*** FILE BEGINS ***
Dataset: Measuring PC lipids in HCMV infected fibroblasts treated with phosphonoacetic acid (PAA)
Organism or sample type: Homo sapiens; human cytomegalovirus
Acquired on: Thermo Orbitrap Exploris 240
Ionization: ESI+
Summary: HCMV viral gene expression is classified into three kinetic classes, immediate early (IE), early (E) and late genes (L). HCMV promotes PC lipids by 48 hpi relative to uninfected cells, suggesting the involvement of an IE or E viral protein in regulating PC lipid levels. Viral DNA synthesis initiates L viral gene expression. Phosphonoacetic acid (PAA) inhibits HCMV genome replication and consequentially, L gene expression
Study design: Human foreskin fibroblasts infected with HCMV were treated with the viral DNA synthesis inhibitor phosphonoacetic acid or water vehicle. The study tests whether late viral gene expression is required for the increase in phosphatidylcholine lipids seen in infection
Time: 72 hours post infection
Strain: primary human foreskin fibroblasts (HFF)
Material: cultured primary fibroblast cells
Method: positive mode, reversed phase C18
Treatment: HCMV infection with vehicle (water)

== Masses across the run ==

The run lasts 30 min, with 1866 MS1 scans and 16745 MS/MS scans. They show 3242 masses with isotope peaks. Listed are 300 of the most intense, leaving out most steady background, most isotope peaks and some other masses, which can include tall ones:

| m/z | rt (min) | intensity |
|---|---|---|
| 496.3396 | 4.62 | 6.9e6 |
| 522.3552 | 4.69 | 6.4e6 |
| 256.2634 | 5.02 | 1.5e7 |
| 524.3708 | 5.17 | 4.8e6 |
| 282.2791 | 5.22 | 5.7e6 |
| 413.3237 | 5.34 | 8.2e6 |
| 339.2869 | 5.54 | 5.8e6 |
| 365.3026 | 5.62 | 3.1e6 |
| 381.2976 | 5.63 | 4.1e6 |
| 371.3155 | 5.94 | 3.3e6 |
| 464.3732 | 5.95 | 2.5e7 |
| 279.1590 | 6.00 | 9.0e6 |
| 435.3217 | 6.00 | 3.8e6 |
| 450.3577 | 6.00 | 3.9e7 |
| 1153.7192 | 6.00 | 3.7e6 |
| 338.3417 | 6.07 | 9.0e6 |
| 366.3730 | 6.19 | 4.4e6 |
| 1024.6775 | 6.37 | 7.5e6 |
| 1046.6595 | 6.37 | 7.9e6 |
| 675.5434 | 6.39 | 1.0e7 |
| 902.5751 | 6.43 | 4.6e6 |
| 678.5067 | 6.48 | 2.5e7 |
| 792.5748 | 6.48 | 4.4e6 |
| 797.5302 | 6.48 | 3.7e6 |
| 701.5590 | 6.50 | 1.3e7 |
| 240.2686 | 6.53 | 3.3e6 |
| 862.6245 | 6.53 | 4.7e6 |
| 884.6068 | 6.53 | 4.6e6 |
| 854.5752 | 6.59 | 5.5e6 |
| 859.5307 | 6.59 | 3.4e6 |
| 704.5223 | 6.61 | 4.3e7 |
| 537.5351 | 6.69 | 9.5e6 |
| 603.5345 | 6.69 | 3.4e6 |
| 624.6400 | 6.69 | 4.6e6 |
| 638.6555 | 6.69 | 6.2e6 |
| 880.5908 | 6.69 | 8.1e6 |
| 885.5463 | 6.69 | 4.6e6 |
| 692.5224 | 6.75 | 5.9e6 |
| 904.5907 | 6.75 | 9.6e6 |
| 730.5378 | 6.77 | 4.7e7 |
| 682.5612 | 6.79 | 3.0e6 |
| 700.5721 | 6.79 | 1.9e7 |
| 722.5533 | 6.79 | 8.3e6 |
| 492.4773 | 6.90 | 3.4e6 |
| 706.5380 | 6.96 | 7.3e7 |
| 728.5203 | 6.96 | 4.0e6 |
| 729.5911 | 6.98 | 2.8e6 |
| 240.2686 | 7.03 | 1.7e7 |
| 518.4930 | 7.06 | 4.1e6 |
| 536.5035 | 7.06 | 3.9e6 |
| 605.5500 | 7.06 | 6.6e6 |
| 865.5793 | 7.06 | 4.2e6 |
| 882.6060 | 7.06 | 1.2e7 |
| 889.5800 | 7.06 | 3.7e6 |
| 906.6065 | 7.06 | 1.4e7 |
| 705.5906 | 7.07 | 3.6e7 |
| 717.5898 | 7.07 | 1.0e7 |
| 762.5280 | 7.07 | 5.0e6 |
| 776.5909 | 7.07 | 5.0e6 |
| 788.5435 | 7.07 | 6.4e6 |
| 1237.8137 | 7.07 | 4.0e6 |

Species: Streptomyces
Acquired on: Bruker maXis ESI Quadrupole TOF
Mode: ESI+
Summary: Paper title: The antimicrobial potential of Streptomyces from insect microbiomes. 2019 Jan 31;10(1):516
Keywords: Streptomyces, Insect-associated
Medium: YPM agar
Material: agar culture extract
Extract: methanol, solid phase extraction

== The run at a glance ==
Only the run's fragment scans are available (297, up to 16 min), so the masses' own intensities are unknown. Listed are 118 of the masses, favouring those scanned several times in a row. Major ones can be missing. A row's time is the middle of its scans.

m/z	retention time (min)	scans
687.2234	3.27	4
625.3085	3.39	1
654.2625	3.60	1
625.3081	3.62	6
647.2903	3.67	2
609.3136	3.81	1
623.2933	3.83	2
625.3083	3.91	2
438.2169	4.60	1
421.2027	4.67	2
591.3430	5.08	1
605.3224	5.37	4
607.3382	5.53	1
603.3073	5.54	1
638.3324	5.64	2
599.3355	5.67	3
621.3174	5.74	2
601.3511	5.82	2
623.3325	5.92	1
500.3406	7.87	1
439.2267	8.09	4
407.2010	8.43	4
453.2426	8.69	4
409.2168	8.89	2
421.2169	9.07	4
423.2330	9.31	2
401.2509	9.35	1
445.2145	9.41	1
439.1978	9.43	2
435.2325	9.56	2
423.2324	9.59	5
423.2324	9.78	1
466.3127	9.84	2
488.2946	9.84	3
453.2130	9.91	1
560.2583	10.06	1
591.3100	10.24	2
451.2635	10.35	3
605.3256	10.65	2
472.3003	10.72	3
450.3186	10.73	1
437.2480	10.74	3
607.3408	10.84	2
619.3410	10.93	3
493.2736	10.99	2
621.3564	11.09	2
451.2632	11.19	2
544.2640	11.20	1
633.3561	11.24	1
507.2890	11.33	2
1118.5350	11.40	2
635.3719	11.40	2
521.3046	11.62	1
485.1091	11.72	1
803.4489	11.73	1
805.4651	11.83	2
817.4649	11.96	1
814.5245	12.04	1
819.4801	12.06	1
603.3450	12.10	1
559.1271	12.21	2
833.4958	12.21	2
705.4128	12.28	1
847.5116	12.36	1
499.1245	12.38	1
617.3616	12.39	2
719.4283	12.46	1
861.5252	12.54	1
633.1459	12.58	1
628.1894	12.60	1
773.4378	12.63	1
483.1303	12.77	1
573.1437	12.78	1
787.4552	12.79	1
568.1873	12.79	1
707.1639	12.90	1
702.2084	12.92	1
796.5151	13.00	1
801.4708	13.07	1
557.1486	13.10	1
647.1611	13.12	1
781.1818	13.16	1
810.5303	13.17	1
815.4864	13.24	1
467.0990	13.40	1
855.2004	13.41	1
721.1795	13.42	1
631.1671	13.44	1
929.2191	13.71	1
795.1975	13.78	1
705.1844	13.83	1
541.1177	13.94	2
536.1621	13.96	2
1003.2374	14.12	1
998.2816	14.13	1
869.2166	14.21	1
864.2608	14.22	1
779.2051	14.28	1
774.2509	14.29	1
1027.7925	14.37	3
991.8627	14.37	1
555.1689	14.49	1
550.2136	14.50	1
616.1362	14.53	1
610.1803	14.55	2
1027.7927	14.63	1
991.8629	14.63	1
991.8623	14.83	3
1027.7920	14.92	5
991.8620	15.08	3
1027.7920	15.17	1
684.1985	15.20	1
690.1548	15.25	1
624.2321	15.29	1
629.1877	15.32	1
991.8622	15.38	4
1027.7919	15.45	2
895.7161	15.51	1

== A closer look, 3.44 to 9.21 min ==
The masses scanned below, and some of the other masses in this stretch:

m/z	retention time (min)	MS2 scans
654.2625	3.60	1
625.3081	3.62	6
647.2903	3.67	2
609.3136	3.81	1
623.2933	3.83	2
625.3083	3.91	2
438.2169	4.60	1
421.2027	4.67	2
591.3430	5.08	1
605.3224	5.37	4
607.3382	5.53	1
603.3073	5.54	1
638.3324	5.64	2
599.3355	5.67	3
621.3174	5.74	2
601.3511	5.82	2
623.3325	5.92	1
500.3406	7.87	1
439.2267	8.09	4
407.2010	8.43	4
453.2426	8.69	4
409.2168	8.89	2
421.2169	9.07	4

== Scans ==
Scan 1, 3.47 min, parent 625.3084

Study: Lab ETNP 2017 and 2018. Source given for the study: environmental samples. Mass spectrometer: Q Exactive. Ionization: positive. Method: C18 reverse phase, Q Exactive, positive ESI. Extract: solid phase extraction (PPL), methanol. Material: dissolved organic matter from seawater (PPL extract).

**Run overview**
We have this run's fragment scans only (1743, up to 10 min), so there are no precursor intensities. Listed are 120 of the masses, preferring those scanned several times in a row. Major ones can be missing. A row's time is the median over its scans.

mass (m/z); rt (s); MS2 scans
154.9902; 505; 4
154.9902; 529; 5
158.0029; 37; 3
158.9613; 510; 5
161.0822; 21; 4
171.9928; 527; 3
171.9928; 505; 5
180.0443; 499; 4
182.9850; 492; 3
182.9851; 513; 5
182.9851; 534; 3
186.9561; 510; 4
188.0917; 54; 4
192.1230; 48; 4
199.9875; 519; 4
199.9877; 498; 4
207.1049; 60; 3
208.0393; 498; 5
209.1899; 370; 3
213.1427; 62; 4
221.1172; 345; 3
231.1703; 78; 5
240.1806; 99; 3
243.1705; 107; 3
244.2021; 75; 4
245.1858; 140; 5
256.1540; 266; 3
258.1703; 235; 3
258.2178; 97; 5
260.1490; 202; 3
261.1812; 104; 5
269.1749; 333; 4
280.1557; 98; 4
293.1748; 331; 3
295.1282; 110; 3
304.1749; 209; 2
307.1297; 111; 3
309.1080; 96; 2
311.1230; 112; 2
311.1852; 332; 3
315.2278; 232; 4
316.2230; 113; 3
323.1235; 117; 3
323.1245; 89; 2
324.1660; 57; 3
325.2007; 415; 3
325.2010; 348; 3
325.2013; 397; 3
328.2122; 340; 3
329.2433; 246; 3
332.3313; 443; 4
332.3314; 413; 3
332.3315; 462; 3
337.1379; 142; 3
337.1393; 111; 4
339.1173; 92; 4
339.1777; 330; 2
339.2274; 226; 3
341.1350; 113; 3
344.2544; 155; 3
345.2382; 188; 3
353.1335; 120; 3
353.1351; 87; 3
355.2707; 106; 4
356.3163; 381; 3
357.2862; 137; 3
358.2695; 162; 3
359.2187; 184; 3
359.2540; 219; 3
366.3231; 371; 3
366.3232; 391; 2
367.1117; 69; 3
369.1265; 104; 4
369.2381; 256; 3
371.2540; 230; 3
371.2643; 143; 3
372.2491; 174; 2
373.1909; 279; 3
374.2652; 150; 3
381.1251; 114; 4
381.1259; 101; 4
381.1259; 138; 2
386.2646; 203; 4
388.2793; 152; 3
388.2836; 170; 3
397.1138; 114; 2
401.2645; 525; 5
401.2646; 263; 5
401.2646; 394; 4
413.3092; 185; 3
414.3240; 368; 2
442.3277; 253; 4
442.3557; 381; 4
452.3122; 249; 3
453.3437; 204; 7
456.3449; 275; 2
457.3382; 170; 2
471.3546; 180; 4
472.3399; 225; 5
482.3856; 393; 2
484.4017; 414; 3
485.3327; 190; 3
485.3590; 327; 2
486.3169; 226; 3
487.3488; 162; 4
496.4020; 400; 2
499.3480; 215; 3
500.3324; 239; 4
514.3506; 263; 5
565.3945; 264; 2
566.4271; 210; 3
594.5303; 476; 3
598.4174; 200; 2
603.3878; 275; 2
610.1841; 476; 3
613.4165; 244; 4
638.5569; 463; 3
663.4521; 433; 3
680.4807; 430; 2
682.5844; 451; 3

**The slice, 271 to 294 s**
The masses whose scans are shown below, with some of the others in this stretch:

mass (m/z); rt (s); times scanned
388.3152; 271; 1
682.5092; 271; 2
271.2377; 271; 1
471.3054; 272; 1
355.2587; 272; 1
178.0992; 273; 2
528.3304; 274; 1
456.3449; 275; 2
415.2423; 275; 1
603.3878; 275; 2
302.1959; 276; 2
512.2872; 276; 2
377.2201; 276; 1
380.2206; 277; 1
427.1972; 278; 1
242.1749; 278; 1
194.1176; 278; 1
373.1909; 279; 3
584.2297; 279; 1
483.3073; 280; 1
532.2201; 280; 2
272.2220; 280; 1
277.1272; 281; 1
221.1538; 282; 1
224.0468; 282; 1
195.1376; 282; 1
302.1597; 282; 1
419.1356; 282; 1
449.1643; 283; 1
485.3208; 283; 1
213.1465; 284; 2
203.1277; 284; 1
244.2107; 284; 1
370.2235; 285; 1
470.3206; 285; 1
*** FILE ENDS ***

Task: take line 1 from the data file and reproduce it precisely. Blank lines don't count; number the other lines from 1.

Dataset: Measuring PC lipids in HCMV infected fibroblasts treated with phosphonoacetic acid (PAA)